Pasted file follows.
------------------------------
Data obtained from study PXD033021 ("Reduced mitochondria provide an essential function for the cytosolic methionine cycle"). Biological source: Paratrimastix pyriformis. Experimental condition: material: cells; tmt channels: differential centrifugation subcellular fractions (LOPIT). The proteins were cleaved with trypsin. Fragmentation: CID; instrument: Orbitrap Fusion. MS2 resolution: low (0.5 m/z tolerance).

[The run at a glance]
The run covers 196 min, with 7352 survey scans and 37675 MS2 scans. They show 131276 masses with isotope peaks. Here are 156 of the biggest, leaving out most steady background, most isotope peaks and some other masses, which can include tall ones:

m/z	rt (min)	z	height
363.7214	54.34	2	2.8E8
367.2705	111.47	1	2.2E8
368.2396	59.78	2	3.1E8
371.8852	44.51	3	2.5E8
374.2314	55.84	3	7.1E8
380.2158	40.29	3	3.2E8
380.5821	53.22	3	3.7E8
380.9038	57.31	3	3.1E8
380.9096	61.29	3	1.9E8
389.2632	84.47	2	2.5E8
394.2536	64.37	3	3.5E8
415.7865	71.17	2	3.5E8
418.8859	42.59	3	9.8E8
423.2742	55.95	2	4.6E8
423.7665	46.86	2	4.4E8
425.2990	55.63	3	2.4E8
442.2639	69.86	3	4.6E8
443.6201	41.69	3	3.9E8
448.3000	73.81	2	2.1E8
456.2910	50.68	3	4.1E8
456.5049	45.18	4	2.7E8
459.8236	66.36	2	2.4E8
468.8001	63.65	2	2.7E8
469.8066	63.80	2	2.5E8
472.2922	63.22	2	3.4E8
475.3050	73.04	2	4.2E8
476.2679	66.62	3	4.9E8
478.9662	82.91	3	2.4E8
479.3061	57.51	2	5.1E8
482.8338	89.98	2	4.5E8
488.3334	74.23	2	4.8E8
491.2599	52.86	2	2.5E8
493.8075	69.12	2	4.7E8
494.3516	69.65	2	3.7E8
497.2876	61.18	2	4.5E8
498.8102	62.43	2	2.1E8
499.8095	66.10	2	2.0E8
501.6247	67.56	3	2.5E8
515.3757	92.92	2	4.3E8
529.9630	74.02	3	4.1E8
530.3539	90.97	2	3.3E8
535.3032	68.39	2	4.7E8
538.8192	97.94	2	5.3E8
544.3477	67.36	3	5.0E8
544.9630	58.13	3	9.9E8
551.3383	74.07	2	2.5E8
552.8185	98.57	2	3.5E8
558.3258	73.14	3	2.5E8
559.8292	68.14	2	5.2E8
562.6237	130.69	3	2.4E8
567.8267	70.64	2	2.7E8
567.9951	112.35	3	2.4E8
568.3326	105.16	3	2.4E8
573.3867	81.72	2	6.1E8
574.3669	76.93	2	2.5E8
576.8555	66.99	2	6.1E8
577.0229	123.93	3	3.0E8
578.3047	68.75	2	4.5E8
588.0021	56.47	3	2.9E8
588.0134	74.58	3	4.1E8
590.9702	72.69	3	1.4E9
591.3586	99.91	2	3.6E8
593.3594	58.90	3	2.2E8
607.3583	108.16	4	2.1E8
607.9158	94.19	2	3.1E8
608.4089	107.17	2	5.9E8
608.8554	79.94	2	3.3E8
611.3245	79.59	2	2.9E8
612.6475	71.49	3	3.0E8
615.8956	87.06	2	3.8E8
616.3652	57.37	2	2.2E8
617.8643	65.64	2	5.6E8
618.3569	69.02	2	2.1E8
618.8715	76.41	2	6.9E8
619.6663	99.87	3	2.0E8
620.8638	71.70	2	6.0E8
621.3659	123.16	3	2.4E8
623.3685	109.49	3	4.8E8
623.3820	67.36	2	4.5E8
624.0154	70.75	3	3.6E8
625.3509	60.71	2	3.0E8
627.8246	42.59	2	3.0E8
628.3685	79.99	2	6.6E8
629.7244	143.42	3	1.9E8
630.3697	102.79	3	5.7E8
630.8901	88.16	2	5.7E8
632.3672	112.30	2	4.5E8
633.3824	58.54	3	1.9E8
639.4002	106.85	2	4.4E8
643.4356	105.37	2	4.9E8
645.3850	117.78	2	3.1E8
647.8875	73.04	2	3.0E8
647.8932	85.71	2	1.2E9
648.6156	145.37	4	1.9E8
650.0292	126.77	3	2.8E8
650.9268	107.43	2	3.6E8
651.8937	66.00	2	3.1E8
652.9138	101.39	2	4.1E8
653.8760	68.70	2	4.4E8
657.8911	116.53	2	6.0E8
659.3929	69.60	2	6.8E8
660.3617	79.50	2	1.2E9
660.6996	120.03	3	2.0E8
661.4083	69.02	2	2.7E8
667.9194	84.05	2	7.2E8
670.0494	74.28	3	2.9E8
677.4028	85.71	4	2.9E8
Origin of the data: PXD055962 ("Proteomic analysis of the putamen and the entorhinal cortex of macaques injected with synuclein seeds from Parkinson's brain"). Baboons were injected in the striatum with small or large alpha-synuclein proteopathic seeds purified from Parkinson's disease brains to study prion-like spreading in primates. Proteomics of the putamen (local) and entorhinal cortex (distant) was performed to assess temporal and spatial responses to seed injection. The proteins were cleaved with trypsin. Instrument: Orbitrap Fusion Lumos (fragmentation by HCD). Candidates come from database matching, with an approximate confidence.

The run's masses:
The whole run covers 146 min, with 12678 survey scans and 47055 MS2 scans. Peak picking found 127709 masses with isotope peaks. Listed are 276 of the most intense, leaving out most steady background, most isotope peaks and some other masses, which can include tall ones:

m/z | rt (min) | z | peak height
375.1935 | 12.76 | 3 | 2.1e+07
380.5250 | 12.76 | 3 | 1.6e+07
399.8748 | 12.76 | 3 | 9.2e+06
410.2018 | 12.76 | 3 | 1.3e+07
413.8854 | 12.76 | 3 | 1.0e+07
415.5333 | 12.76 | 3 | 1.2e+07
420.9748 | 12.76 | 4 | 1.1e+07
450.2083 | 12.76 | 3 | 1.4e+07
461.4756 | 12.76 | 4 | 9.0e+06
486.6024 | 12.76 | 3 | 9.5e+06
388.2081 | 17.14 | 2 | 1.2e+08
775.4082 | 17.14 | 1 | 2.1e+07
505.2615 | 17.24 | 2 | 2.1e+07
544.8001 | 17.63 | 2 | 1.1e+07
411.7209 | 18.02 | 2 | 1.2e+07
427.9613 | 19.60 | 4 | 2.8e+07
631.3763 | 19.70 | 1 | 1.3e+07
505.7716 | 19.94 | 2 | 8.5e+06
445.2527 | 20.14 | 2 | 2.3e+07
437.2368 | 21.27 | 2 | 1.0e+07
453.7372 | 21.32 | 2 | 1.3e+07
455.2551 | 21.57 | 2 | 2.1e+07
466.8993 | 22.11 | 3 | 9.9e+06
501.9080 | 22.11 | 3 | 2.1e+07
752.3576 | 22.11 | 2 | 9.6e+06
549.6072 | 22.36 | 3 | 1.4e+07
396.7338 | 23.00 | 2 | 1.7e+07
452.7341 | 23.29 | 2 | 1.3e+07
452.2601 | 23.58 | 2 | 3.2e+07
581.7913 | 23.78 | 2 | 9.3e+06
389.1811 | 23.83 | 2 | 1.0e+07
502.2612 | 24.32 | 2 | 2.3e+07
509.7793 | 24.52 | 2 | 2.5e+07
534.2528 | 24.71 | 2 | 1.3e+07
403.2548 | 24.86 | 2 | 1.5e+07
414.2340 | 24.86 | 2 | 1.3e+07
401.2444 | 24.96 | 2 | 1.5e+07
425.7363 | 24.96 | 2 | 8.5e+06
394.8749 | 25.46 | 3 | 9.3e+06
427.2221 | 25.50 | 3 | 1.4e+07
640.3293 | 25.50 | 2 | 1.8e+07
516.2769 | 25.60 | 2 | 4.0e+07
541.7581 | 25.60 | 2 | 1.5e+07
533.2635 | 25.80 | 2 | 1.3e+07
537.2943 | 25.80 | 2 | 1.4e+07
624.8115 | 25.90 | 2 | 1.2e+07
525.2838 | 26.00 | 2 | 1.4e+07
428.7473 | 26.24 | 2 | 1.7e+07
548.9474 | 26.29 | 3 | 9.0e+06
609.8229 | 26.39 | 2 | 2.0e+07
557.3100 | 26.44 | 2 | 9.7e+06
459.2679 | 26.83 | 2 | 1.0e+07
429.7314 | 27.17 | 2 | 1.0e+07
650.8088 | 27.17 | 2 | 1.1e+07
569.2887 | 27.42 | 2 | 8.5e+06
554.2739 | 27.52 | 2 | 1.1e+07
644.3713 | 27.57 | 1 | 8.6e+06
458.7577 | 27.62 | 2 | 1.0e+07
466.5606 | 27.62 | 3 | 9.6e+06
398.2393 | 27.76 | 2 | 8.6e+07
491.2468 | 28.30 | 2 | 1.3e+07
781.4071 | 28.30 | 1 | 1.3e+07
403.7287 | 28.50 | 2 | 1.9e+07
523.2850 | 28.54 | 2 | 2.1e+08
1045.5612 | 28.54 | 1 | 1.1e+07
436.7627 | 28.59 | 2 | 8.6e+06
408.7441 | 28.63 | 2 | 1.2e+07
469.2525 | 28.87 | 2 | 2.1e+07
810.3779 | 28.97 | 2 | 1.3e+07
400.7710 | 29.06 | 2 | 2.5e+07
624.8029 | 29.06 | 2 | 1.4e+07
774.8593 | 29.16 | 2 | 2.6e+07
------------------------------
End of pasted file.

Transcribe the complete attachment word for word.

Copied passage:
Data obtained from study PXD033021 ("Reduced mitochondria provide an essential function for the cytosolic methionine cycle"). Biological source: Paratrimastix pyriformis. Experimental condition: material: cells; tmt channels: differential centrifugation subcellular fractions (LOPIT). The proteins were cleaved with trypsin. Fragmentation: CID; instrument: Orbitrap Fusion. MS2 resolution: low (0.5 m/z tolerance).

[The run at a glance]
The run covers 196 min, with 7352 survey scans and 37675 MS2 scans. They show 131276 masses with isotope peaks. Here are 156 of the biggest, leaving out most steady background, most isotope peaks and some other masses, which can include tall ones:

m/z	rt (min)	z	height
363.7214	54.34	2	2.8E8
367.2705	111.47	1	2.2E8
368.2396	59.78	2	3.1E8
371.8852	44.51	3	2.5E8
374.2314	55.84	3	7.1E8
380.2158	40.29	3	3.2E8
380.5821	53.22	3	3.7E8
380.9038	57.31	3	3.1E8
380.9096	61.29	3	1.9E8
389.2632	84.47	2	2.5E8
394.2536	64.37	3	3.5E8
415.7865	71.17	2	3.5E8
418.8859	42.59	3	9.8E8
423.2742	55.95	2	4.6E8
423.7665	46.86	2	4.4E8
425.2990	55.63	3	2.4E8
442.2639	69.86	3	4.6E8
443.6201	41.69	3	3.9E8
448.3000	73.81	2	2.1E8
456.2910	50.68	3	4.1E8
456.5049	45.18	4	2.7E8
459.8236	66.36	2	2.4E8
468.8001	63.65	2	2.7E8
469.8066	63.80	2	2.5E8
472.2922	63.22	2	3.4E8
475.3050	73.04	2	4.2E8
476.2679	66.62	3	4.9E8
478.9662	82.91	3	2.4E8
479.3061	57.51	2	5.1E8
482.8338	89.98	2	4.5E8
488.3334	74.23	2	4.8E8
491.2599	52.86	2	2.5E8
493.8075	69.12	2	4.7E8
494.3516	69.65	2	3.7E8
497.2876	61.18	2	4.5E8
498.8102	62.43	2	2.1E8
499.8095	66.10	2	2.0E8
501.6247	67.56	3	2.5E8
515.3757	92.92	2	4.3E8
529.9630	74.02	3	4.1E8
530.3539	90.97	2	3.3E8
535.3032	68.39	2	4.7E8
538.8192	97.94	2	5.3E8
544.3477	67.36	3	5.0E8
544.9630	58.13	3	9.9E8
551.3383	74.07	2	2.5E8
552.8185	98.57	2	3.5E8
558.3258	73.14	3	2.5E8
559.8292	68.14	2	5.2E8
562.6237	130.69	3	2.4E8
567.8267	70.64	2	2.7E8
567.9951	112.35	3	2.4E8
568.3326	105.16	3	2.4E8
573.3867	81.72	2	6.1E8
574.3669	76.93	2	2.5E8
576.8555	66.99	2	6.1E8
577.0229	123.93	3	3.0E8
578.3047	68.75	2	4.5E8
588.0021	56.47	3	2.9E8
588.0134	74.58	3	4.1E8
590.9702	72.69	3	1.4E9
591.3586	99.91	2	3.6E8
593.3594	58.90	3	2.2E8
607.3583	108.16	4	2.1E8
607.9158	94.19	2	3.1E8
608.4089	107.17	2	5.9E8
608.8554	79.94	2	3.3E8
611.3245	79.59	2	2.9E8
612.6475	71.49	3	3.0E8
615.8956	87.06	2	3.8E8
616.3652	57.37	2	2.2E8
617.8643	65.64	2	5.6E8
618.3569	69.02	2	2.1E8
618.8715	76.41	2	6.9E8
619.6663	99.87	3	2.0E8
620.8638	71.70	2	6.0E8
621.3659	123.16	3	2.4E8
623.3685	109.49	3	4.8E8
623.3820	67.36	2	4.5E8
624.0154	70.75	3	3.6E8
625.3509	60.71	2	3.0E8
627.8246	42.59	2	3.0E8
628.3685	79.99	2	6.6E8
629.7244	143.42	3	1.9E8
630.3697	102.79	3	5.7E8
630.8901	88.16	2	5.7E8
632.3672	112.30	2	4.5E8
633.3824	58.54	3	1.9E8
639.4002	106.85	2	4.4E8
643.4356	105.37	2	4.9E8
645.3850	117.78	2	3.1E8
647.8875	73.04	2	3.0E8
647.8932	85.71	2	1.2E9
648.6156	145.37	4	1.9E8
650.0292	126.77	3	2.8E8
650.9268	107.43	2	3.6E8
651.8937	66.00	2	3.1E8
652.9138	101.39	2	4.1E8
653.8760	68.70	2	4.4E8
657.8911	116.53	2	6.0E8
659.3929	69.60	2	6.8E8
660.3617	79.50	2	1.2E9
660.6996	120.03	3	2.0E8
661.4083	69.02	2	2.7E8
667.9194	84.05	2	7.2E8
670.0494	74.28	3	2.9E8
677.4028	85.71	4	2.9E8
Origin of the data: PXD055962 ("Proteomic analysis of the putamen and the entorhinal cortex of macaques injected with synuclein seeds from Parkinson's brain"). Baboons were injected in the striatum with small or large alpha-synuclein proteopathic seeds purified from Parkinson's disease brains to study prion-like spreading in primates. Proteomics of the putamen (local) and entorhinal cortex (distant) was performed to assess temporal and spatial responses to seed injection. The proteins were cleaved with trypsin. Instrument: Orbitrap Fusion Lumos (fragmentation by HCD). Candidates come from database matching, with an approximate confidence.

The run's masses:
The whole run covers 146 min, with 12678 survey scans and 47055 MS2 scans. Peak picking found 127709 masses with isotope peaks. Listed are 276 of the most intense, leaving out most steady background, most isotope peaks and some other masses, which can include tall ones:

m/z | rt (min) | z | peak height
375.1935 | 12.76 | 3 | 2.1e+07
380.5250 | 12.76 | 3 | 1.6e+07
399.8748 | 12.76 | 3 | 9.2e+06
410.2018 | 12.76 | 3 | 1.3e+07
413.8854 | 12.76 | 3 | 1.0e+07
415.5333 | 12.76 | 3 | 1.2e+07
420.9748 | 12.76 | 4 | 1.1e+07
450.2083 | 12.76 | 3 | 1.4e+07
461.4756 | 12.76 | 4 | 9.0e+06
486.6024 | 12.76 | 3 | 9.5e+06
388.2081 | 17.14 | 2 | 1.2e+08
775.4082 | 17.14 | 1 | 2.1e+07
505.2615 | 17.24 | 2 | 2.1e+07
544.8001 | 17.63 | 2 | 1.1e+07
411.7209 | 18.02 | 2 | 1.2e+07
427.9613 | 19.60 | 4 | 2.8e+07
631.3763 | 19.70 | 1 | 1.3e+07
505.7716 | 19.94 | 2 | 8.5e+06
445.2527 | 20.14 | 2 | 2.3e+07
437.2368 | 21.27 | 2 | 1.0e+07
453.7372 | 21.32 | 2 | 1.3e+07
455.2551 | 21.57 | 2 | 2.1e+07
466.8993 | 22.11 | 3 | 9.9e+06
501.9080 | 22.11 | 3 | 2.1e+07
752.3576 | 22.11 | 2 | 9.6e+06
549.6072 | 22.36 | 3 | 1.4e+07
396.7338 | 23.00 | 2 | 1.7e+07
452.7341 | 23.29 | 2 | 1.3e+07
452.2601 | 23.58 | 2 | 3.2e+07
581.7913 | 23.78 | 2 | 9.3e+06
389.1811 | 23.83 | 2 | 1.0e+07
502.2612 | 24.32 | 2 | 2.3e+07
509.7793 | 24.52 | 2 | 2.5e+07
534.2528 | 24.71 | 2 | 1.3e+07
403.2548 | 24.86 | 2 | 1.5e+07
414.2340 | 24.86 | 2 | 1.3e+07
401.2444 | 24.96 | 2 | 1.5e+07
425.7363 | 24.96 | 2 | 8.5e+06
394.8749 | 25.46 | 3 | 9.3e+06
427.2221 | 25.50 | 3 | 1.4e+07
640.3293 | 25.50 | 2 | 1.8e+07
516.2769 | 25.60 | 2 | 4.0e+07
541.7581 | 25.60 | 2 | 1.5e+07
533.2635 | 25.80 | 2 | 1.3e+07
537.2943 | 25.80 | 2 | 1.4e+07
624.8115 | 25.90 | 2 | 1.2e+07
525.2838 | 26.00 | 2 | 1.4e+07
428.7473 | 26.24 | 2 | 1.7e+07
548.9474 | 26.29 | 3 | 9.0e+06
609.8229 | 26.39 | 2 | 2.0e+07
557.3100 | 26.44 | 2 | 9.7e+06
459.2679 | 26.83 | 2 | 1.0e+07
429.7314 | 27.17 | 2 | 1.0e+07
650.8088 | 27.17 | 2 | 1.1e+07
569.2887 | 27.42 | 2 | 8.5e+06
554.2739 | 27.52 | 2 | 1.1e+07
644.3713 | 27.57 | 1 | 8.6e+06
458.7577 | 27.62 | 2 | 1.0e+07
466.5606 | 27.62 | 3 | 9.6e+06
398.2393 | 27.76 | 2 | 8.6e+07
491.2468 | 28.30 | 2 | 1.3e+07
781.4071 | 28.30 | 1 | 1.3e+07
403.7287 | 28.50 | 2 | 1.9e+07
523.2850 | 28.54 | 2 | 2.1e+08
1045.5612 | 28.54 | 1 | 1.1e+07
436.7627 | 28.59 | 2 | 8.6e+06
408.7441 | 28.63 | 2 | 1.2e+07
469.2525 | 28.87 | 2 | 2.1e+07
810.3779 | 28.97 | 2 | 1.3e+07
400.7710 | 29.06 | 2 | 2.5e+07
624.8029 | 29.06 | 2 | 1.4e+07
774.8593 | 29.16 | 2 | 2.6e+07